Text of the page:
Downtown a danger zone for Lincoln cyclists
Riding a bicycle may be green, but is it safe? In 2009, there were 129 bicycle accidents reported across the city, including 23 downtown alone.
“Biking in downtown Lincoln is dangerous,” said Katie Flood, the Lincoln Police Department public information officer.
Christopher McCammon, who teaches philosophy at the University of Nebraska-Lincoln, has been hit three times while riding his bike in the city so he knows too well how dangerous it can be. His first accident happened downtown about five years ago.
McCammon was cycling down 9th M St. on the sidewalk. As he coasted along, listening to the band Drive-By Trucker, a man drove out of a blind alley. McCammon couldn’t stop in time and rode into the side of the vehicle. He flipped over his handlebars onto the hood of the car and then slipped to the pavement on the driver’s side.
“The guy got out of the car and was wigging out,” he said. “I told him I was perfectly fine.”
McCammon walked away scratch-free and didn’t notify the police. He admits the accident was his fault because it is illegal to ride on the sidewalk in high-traffic areas, like downtown Lincoln.
Car-bike collisions are most common when a cyclist is on the sidewalk and entering an intersection or crosswalk. Bicyclists are supposed to dismount the bike and walk through a crosswalk instead of riding through it.
“I think people should know the bike laws,” McCammon said. “I would have been a lot more careful at intersections if I’d known the biking ordinances.”
Learn how to be a safe bicyclist in downtown Lincoln. Click the image below to see how to avoid car-bicycle accidents.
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In another of McCammon’s accidents, he was pulling his son Eben, then 2, in a wagon behind his bicycle around 28th Randolph. As they crossed the street, a teenage driver didn’t stop at the stop sign and plowed into McCammon. McCammon’s left leg hit the bumper, his right jabbed into the bike crossbar and he flew onto the hood of the car. He quickly got off of the car to check on Eben who was unharmed.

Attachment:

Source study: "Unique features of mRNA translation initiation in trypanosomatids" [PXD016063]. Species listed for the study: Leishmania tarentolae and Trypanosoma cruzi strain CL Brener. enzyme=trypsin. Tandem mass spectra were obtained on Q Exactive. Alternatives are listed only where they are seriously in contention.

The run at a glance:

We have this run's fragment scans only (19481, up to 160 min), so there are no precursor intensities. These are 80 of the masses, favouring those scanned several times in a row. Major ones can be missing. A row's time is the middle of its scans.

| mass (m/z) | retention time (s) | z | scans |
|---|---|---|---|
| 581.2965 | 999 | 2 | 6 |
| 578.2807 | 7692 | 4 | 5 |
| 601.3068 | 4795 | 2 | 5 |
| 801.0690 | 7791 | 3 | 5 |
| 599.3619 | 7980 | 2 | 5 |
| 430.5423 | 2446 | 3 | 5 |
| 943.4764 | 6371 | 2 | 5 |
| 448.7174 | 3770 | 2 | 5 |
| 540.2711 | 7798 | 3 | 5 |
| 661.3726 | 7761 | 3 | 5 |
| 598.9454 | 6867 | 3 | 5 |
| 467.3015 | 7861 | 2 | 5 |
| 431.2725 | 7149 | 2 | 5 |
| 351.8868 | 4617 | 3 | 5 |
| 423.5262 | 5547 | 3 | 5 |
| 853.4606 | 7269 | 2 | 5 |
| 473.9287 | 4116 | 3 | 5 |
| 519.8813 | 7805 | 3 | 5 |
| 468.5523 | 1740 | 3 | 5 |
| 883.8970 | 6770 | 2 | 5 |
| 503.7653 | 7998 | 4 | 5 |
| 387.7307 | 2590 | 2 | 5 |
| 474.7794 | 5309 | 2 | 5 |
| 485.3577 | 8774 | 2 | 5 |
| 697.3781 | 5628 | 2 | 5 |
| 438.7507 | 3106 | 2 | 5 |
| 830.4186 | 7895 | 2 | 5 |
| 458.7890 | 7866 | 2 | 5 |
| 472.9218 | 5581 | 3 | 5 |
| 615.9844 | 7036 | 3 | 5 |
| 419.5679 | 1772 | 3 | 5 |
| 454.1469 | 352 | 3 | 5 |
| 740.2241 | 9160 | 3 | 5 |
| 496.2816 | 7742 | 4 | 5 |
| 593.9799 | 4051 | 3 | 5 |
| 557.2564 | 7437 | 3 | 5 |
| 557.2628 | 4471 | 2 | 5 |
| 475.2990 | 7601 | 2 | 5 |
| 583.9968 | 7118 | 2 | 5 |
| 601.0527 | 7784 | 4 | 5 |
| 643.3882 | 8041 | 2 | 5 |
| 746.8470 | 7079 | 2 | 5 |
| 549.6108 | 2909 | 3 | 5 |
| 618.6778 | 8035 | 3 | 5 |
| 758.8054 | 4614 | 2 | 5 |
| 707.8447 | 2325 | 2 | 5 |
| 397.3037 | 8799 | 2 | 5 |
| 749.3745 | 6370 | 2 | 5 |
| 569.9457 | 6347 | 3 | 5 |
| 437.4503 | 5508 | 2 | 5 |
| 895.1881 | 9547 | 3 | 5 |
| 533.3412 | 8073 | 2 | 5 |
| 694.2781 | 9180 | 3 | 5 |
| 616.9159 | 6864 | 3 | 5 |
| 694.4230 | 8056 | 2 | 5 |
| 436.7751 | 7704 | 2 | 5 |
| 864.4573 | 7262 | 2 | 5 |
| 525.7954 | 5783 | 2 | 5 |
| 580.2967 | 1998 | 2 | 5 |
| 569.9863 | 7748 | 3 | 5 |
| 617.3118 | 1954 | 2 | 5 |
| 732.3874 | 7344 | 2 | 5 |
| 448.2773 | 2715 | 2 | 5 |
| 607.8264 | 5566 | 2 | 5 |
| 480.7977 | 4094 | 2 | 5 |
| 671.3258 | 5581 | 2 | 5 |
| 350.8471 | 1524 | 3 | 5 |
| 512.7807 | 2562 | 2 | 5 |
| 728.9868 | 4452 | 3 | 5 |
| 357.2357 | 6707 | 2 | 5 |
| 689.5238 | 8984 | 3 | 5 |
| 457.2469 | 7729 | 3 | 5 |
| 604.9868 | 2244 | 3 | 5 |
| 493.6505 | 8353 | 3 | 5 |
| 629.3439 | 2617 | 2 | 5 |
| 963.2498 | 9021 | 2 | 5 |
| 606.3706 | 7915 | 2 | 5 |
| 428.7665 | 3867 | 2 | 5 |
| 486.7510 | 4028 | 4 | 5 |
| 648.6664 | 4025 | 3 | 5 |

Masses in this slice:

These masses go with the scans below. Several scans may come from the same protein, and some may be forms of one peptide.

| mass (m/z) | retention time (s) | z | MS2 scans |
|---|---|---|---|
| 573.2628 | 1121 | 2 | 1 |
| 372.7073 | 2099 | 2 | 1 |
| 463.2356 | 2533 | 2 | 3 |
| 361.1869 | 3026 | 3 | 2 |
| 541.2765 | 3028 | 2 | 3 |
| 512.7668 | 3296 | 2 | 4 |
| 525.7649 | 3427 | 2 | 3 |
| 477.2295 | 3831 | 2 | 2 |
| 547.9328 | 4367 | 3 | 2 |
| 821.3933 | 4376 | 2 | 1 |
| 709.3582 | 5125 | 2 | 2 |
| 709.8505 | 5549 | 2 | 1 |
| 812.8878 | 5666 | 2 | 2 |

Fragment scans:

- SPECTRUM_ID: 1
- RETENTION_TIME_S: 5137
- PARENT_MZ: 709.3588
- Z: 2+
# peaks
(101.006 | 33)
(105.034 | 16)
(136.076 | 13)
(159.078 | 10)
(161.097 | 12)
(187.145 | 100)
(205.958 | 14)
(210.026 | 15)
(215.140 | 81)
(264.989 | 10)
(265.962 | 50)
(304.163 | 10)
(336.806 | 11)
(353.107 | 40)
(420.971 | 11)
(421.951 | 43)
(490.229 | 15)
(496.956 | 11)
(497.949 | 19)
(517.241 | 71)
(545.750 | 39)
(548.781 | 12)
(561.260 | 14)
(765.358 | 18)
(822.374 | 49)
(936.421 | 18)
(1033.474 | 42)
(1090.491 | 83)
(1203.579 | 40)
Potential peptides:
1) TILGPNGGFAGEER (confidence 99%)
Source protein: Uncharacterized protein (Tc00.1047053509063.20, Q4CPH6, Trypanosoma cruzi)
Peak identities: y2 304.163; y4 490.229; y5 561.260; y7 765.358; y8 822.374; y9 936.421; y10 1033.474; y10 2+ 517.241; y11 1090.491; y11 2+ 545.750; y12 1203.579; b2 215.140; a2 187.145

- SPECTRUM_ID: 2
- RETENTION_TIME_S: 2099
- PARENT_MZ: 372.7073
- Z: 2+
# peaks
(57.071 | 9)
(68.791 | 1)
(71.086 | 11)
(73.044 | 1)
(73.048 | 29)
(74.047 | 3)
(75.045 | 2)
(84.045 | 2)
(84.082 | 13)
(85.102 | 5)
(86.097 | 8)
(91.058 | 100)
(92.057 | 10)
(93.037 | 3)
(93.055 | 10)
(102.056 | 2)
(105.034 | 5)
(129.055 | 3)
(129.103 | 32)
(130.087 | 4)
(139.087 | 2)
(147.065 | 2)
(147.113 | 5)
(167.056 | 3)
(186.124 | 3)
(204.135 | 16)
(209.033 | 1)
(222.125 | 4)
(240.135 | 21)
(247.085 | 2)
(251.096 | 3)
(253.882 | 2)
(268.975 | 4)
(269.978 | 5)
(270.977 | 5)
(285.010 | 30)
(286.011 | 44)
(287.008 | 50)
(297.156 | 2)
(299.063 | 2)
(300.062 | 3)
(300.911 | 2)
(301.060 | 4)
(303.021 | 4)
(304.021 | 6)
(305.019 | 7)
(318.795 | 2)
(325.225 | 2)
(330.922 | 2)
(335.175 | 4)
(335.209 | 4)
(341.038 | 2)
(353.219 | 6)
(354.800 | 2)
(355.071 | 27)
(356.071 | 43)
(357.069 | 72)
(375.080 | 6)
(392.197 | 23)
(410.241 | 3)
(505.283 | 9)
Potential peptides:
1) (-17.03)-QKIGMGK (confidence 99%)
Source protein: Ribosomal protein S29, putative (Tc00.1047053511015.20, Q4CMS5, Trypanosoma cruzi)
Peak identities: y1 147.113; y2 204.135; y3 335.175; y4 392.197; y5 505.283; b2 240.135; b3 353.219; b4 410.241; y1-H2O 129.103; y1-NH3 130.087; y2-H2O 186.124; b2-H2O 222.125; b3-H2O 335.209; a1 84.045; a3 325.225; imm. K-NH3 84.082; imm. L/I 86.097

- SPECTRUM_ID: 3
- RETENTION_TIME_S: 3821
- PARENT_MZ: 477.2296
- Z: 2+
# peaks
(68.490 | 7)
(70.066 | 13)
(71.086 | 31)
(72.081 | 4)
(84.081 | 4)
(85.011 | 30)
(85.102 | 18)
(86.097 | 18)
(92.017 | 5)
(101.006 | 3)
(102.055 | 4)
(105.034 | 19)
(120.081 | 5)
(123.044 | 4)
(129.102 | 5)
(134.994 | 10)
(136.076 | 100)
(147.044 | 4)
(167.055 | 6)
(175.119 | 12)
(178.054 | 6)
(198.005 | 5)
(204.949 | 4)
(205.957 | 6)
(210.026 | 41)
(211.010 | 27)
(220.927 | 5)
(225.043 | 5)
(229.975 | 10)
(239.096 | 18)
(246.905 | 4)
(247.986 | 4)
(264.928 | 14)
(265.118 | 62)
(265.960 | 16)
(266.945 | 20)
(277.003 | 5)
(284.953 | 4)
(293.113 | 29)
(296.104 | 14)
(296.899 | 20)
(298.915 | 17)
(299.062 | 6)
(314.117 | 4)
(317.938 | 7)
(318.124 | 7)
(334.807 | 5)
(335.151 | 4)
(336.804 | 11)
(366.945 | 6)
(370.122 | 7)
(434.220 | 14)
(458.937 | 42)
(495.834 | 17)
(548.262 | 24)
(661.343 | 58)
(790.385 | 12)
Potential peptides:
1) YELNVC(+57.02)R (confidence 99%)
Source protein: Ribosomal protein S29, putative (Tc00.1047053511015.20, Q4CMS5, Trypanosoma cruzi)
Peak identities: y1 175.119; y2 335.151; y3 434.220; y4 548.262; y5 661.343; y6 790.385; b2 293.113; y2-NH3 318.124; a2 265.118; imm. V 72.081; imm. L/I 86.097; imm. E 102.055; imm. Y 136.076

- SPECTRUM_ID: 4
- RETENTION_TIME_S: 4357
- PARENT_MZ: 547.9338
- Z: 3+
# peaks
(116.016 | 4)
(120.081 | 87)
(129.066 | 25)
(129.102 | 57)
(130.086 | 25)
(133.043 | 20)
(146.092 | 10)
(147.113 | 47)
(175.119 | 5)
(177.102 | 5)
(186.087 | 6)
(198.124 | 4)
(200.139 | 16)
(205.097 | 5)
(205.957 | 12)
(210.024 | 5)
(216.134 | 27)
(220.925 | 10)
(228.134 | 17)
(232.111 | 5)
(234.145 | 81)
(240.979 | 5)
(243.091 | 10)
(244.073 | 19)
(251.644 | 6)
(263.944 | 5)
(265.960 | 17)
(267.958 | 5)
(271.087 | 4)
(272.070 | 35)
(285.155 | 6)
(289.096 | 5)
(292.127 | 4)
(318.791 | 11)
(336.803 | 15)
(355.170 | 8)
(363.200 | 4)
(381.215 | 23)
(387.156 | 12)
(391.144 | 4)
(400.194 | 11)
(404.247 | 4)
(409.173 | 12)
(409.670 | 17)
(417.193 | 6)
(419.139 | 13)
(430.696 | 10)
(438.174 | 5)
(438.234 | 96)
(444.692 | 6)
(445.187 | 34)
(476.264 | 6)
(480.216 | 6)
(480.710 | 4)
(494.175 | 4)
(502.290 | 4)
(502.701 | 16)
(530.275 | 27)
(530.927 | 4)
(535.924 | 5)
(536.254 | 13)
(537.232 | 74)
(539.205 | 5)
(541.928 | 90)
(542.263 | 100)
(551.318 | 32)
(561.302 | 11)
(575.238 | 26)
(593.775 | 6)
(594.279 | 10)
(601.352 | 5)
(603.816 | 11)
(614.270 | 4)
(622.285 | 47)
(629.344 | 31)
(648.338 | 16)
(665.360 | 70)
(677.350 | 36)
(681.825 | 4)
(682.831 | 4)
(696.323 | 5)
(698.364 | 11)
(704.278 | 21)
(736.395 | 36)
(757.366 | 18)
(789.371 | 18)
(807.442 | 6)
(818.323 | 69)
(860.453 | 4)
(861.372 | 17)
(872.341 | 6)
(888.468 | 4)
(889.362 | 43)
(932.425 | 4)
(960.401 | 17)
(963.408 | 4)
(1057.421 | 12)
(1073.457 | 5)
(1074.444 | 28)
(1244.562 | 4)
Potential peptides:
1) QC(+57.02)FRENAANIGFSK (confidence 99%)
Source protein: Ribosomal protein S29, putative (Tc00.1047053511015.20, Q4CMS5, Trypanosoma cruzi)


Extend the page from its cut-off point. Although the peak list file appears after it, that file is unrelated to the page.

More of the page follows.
Later McCammon learned that the accident was partly his fault for riding into a crosswalk. Neither the driver nor McCammon were ticketed. McCammon went to the hospital for injuries to his legs. Today, McCammon still has a lump on his left leg.
“If I’d know how vulnerable cyclists are on the sidewalk I would have rode in the street,” McCammon said.
Many cyclists aren’t aware of biking ordinances, said UNL police officer Aaron Pembleton. Bicyclists are supposed to signal when turning, for instance, as well as stop at traffic lights and stop signs.
In April 2009, a bicyclist died when he ran a stop sign while intoxicated. While riding a bicycle drunk is not a crime, running a stop sign is. The rider, Myles Davis Jr., 46, collided with a Volkswagen Jetta at 23rd and Q streets.
Bicycle accidents accounted for 4.6 percent of all accidents in Lincoln in 2009, though the reported tallies may understate the problem. From Feb. 10 to March 31, a time when relatively few cyclists are on the roads, there were just 14 bike accidents in Lincoln. What’s more, not all accidents are reported. McCammon reported only one of his three accidents because he was hurt in that one.
In 2009, 106 of the 129 accidents resulted in injury.
Lincoln police spokeswoman Flood says the small number of incidents suggest that cycling is fairly safe, but she argues that is true only if riders operate their bikes safely. Even the downtown area can be safe “as long as cyclists observe the rules of the road and they make themselves visible and predictable,” she said.
Some bicyclists like McCammon, are concerned with the awkward placement of downtown Lincoln’s bicycle lanes. When Lincoln’s downtown was designed, bicycle lanes were not taken into consideration. So when the lanes were created, there was no room for them on the right side of the road.
“Lincoln does not appear as safe as other metropolitan areas that have placed an emphasis and importance on bicycling,” Flood said. “The bike lanes we do have alert motorists to take heed that bicycles are on the road and have a legal right to be there.”
Still, drivers and riders bump into one another too often. Cyclists and motorists, take heed.